Through an unfortunate postal error, I ended up with two copies of this little gem. I came across the title in the bibliography of Richard Cavendish’s Black Arts, and I knew that I had to read it. I’m glad I did; it’s really not as trashy as it looks.
Rhodes seems convinced that the heretical Cathars have been almost entirely responsible for all varieties of Satanic worship since their untimely end in the early 14th century. He portrays the Cathars as neo-Gnostics who renounced the physical world and the Demiurge that had created it. The Cathars supposedly believed that the Catholic church was worshiping this evil creator God, and hence saw any inversion of Catholic ritual as a positive form of worship of the true God.
Rhodes maintains that most Satanism is rooted in Christian dualism. This basically means that devil worshipers only worship the devil because they think that God is the evil one, and anything that goes against this bad God’s wishes must therefore be good. And sure, what other reasons could a person have for turning to Satan? A few dolts aside, I doubt there’s many people who get involved in Satanism solely through their desire to do evil.
What’s interesting about Rhodes hypothesis is that he pinpoints a specific movement and tentatively links their practices with the charges brought against the Templars, witches, Sabbat attendees and dodgy French aristocrats. One of the less convincing, but very interesting arguments he makes is that the alleged homosexuality of the Templars and later heretics had its roots in the Cathar practice of ejaculating into anything other than vaginas. The Cathars preached that sex was evil because it brought forth more souls into the material world. Abstinence may have been their goal, but they were realists. They understood the physical need to ejaculate, and they supposedly preached that it was better to be a sodomite or an onanist than to risk reproducing. Apparently their homosexual compromise was to become institutionalized in later Satanic movements.
Well, at least he’s being creative.
My biggest complaint about this book is that Rhodes presumes his reader has a solid understanding of all of the stuff he’s talking about. He introduces obscure characters and events from history and presumes that the reader is familiar with them. I would recommend checking out Huysman’s Là Bas and the wikipedia articles on the affair of the poisons and the Taxil hoax before picking this one up.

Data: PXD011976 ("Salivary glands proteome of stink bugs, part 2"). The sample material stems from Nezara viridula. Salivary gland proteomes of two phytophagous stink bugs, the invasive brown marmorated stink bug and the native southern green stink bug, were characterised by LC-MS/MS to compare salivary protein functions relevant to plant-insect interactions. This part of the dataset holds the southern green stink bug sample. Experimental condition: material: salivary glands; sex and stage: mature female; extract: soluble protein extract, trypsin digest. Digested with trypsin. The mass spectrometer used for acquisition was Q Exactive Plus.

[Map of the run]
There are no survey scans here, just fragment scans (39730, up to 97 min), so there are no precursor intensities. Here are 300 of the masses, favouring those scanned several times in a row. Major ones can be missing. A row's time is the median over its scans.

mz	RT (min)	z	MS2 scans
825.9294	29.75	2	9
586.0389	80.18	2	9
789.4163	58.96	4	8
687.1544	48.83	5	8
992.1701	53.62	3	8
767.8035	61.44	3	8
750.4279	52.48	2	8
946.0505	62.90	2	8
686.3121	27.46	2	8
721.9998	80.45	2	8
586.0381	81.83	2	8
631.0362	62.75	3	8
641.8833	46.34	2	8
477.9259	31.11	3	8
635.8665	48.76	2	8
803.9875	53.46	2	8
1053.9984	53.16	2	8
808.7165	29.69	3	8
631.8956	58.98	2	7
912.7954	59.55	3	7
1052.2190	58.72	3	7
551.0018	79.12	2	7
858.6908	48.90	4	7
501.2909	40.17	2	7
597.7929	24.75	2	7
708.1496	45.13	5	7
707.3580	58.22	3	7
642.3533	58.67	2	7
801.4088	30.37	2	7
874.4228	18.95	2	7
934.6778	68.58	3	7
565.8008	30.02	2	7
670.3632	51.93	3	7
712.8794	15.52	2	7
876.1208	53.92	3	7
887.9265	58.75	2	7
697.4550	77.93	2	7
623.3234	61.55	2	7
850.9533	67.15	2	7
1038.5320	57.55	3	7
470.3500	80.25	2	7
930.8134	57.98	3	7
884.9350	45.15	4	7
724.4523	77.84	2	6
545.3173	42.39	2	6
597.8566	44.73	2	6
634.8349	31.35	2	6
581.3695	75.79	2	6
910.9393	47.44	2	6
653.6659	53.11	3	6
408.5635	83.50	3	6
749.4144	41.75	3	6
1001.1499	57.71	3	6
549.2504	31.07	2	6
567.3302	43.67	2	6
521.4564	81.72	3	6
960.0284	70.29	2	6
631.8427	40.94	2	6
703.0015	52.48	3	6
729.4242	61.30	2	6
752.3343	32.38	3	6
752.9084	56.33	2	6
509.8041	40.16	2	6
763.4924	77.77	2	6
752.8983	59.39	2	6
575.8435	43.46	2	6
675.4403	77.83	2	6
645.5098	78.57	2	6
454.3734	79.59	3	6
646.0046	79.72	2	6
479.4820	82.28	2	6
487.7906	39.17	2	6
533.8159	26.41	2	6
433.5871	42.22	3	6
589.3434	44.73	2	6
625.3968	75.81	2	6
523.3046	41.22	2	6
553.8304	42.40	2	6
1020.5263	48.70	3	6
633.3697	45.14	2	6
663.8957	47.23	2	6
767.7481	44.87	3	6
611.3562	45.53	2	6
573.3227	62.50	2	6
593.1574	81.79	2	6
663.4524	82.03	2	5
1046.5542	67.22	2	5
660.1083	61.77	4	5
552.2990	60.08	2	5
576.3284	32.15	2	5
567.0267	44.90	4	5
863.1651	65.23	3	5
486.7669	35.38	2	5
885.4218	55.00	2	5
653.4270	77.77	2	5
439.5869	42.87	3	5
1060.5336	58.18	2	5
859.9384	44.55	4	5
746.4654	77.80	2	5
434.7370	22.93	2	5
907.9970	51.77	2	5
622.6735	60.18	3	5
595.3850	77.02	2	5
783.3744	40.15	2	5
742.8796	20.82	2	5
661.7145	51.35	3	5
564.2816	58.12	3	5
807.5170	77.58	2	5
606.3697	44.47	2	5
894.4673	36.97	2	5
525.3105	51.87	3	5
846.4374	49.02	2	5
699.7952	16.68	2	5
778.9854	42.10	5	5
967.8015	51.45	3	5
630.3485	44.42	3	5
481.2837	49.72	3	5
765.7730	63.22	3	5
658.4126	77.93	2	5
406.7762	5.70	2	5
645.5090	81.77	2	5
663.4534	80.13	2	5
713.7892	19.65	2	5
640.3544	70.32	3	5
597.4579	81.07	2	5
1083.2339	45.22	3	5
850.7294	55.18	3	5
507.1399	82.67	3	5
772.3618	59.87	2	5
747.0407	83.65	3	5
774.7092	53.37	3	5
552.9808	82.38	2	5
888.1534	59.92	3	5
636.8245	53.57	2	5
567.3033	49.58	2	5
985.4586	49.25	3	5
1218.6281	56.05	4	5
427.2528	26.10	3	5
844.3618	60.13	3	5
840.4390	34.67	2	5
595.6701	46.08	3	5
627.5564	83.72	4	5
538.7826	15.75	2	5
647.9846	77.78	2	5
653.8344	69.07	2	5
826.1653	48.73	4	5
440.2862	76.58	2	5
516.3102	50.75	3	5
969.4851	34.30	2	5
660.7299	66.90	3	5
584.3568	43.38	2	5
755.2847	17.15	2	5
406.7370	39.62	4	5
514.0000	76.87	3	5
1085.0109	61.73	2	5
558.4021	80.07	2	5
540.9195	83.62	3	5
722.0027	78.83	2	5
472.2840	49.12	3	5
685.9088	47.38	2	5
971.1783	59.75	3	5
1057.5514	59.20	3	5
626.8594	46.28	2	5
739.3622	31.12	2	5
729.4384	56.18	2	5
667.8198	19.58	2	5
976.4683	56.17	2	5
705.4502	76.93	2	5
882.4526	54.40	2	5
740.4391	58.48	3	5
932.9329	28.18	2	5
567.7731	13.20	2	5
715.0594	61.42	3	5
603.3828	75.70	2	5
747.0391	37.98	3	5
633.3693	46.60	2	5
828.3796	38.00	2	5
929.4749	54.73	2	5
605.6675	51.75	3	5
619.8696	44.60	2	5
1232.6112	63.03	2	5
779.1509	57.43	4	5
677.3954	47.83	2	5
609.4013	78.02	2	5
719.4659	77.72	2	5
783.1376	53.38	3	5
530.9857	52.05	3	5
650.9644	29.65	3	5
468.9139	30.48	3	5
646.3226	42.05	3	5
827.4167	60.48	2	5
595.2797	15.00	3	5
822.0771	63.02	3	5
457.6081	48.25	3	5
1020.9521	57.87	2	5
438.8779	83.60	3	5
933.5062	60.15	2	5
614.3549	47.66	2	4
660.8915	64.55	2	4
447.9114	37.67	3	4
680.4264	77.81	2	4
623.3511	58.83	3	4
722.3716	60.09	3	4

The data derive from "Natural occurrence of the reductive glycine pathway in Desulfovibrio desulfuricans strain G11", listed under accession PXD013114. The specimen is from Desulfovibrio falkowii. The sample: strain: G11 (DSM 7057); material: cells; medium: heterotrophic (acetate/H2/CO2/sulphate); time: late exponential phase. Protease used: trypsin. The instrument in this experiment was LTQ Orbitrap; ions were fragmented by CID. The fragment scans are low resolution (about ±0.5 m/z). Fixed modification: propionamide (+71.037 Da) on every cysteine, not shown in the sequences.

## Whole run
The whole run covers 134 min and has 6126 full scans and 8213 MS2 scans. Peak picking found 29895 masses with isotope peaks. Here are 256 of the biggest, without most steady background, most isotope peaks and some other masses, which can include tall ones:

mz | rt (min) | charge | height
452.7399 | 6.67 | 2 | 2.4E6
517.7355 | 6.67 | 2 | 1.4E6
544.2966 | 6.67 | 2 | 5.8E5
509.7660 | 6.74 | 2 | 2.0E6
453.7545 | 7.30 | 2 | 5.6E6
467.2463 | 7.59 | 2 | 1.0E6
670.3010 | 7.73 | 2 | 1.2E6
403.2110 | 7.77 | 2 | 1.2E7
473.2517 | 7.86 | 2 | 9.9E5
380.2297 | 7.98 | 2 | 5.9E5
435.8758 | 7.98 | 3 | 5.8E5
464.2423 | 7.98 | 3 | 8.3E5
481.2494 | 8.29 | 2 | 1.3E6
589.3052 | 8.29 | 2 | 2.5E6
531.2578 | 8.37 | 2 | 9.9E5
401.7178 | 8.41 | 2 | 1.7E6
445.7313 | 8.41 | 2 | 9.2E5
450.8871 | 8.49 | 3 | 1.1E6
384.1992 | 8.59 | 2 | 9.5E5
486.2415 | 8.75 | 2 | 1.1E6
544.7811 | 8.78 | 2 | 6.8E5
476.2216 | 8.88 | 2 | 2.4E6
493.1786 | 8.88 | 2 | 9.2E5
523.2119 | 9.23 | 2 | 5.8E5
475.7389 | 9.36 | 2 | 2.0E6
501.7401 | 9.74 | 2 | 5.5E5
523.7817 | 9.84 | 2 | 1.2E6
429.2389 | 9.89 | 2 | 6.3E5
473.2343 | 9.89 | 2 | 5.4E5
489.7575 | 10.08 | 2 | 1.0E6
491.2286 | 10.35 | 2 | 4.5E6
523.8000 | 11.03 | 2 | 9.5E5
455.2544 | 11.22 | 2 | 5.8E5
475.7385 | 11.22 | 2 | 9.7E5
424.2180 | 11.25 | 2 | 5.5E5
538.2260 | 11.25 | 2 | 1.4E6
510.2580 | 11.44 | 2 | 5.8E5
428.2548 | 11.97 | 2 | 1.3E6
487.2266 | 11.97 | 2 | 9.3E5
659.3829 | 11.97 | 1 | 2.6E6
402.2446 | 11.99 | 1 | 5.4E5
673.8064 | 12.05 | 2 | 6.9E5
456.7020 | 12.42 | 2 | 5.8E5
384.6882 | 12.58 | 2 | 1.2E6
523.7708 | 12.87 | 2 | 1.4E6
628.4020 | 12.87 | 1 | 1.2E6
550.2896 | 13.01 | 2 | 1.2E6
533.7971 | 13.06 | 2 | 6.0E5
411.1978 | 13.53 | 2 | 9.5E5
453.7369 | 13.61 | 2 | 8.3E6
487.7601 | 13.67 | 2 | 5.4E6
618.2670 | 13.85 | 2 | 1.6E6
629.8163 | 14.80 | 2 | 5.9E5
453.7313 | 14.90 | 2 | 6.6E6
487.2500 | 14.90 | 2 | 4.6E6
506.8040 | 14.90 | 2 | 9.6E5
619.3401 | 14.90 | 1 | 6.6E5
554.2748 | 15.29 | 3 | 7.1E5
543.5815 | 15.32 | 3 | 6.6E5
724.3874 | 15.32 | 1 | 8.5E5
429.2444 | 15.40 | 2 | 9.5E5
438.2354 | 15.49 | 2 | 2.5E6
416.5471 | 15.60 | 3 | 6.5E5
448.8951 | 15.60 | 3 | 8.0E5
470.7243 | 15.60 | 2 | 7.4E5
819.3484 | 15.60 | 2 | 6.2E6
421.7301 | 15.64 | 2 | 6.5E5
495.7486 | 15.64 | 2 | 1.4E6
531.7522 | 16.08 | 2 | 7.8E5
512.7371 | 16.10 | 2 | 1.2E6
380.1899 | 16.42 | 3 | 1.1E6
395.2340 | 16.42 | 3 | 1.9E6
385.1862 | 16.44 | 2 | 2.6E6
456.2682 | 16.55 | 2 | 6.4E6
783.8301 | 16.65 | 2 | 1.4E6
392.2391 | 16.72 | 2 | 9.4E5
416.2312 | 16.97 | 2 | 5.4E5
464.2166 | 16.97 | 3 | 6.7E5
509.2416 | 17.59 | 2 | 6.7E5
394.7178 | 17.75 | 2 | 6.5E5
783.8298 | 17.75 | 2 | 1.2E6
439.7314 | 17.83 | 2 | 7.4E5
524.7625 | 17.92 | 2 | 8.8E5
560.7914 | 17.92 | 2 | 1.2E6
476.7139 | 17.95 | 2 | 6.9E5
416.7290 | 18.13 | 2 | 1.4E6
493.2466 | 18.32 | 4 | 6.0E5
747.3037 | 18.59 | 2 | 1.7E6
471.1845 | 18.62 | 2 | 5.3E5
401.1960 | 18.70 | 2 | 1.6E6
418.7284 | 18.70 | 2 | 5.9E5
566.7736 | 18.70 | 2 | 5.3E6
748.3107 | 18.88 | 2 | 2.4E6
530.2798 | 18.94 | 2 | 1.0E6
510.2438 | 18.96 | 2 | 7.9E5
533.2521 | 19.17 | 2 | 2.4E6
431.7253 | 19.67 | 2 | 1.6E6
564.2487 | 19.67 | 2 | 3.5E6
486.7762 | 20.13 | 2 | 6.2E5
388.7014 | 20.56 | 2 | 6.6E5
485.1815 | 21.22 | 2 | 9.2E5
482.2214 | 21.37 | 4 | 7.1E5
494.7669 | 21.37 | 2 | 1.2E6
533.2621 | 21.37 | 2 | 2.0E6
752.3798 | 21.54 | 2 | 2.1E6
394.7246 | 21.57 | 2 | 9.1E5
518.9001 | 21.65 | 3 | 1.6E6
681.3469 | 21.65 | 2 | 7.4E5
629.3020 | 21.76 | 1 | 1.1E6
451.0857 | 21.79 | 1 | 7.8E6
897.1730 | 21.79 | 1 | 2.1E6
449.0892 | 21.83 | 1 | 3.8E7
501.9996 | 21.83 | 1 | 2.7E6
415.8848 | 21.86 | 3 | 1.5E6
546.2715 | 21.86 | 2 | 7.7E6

There are some really cool parts in here. I was particularly interested in the account of the mass of Saint-Sécaire. A mass “murderous in intention. The victim against whom its malevolence is directed is supposed to wither away and die of the mysterious St. Secaires sickness which no physician can cure.” Apparently there is no St. Secaire on record, and it seems rather uncertain where the origins of this legend come from. I’ve also come across mentions of this suspicious ceremony in Summer’s History of Witchcraft and Demonology, and apparently Aleister Crowley wrote a short story about it too.
I cannot deny that I laughed heartily when reading the details of the ancient and esoteric ‘ritual of the faggot’. The spell spoken during this ritual, which is used to gain control of another individual, contains the line; ” In the name of all demons, depart, faggot”. Imagine the accusations of hate-speech that could be made if a modern day magician was overheard attempting this ritual from inside their garage.
One final thing that I found very interesting was a biblical quotation on the title page book. It says:
‘Get thee abacko me owld scrat.’
Luke iv, 8 (dialect version)
The King James version of this line from Luke 4:8 is:“Get thee behind me, Satan”
I can’t find information on the dialect version mentioned in the text. I don’t know if it was an actual text, a joke, or something else. Either way, I would love to read more scripture in that dialect.
I would imagine that a more academic book on Satanic ritual would probably be quite dull. This one has a nice balance of objectivity and goat worship. Rhode’s claims aren’t all believable, but they are worth thinking about. He rarely discusses the rationality or morality of the practices and beliefs of the Satanists, and he tries neither to polish nor to tarnish their already squalid reputation. The links between some of the sections are a bit weak, and in honesty, the last chapter is extremely dry, but overall there is more good than bad. Plus, the 1964 edition is worth owning just for the cover! (I reckon the more-boring later version was redesigned to look like the Satanic Bible.) I’ll give it 7/10 and recommend this book to anyone interesting in Satanism.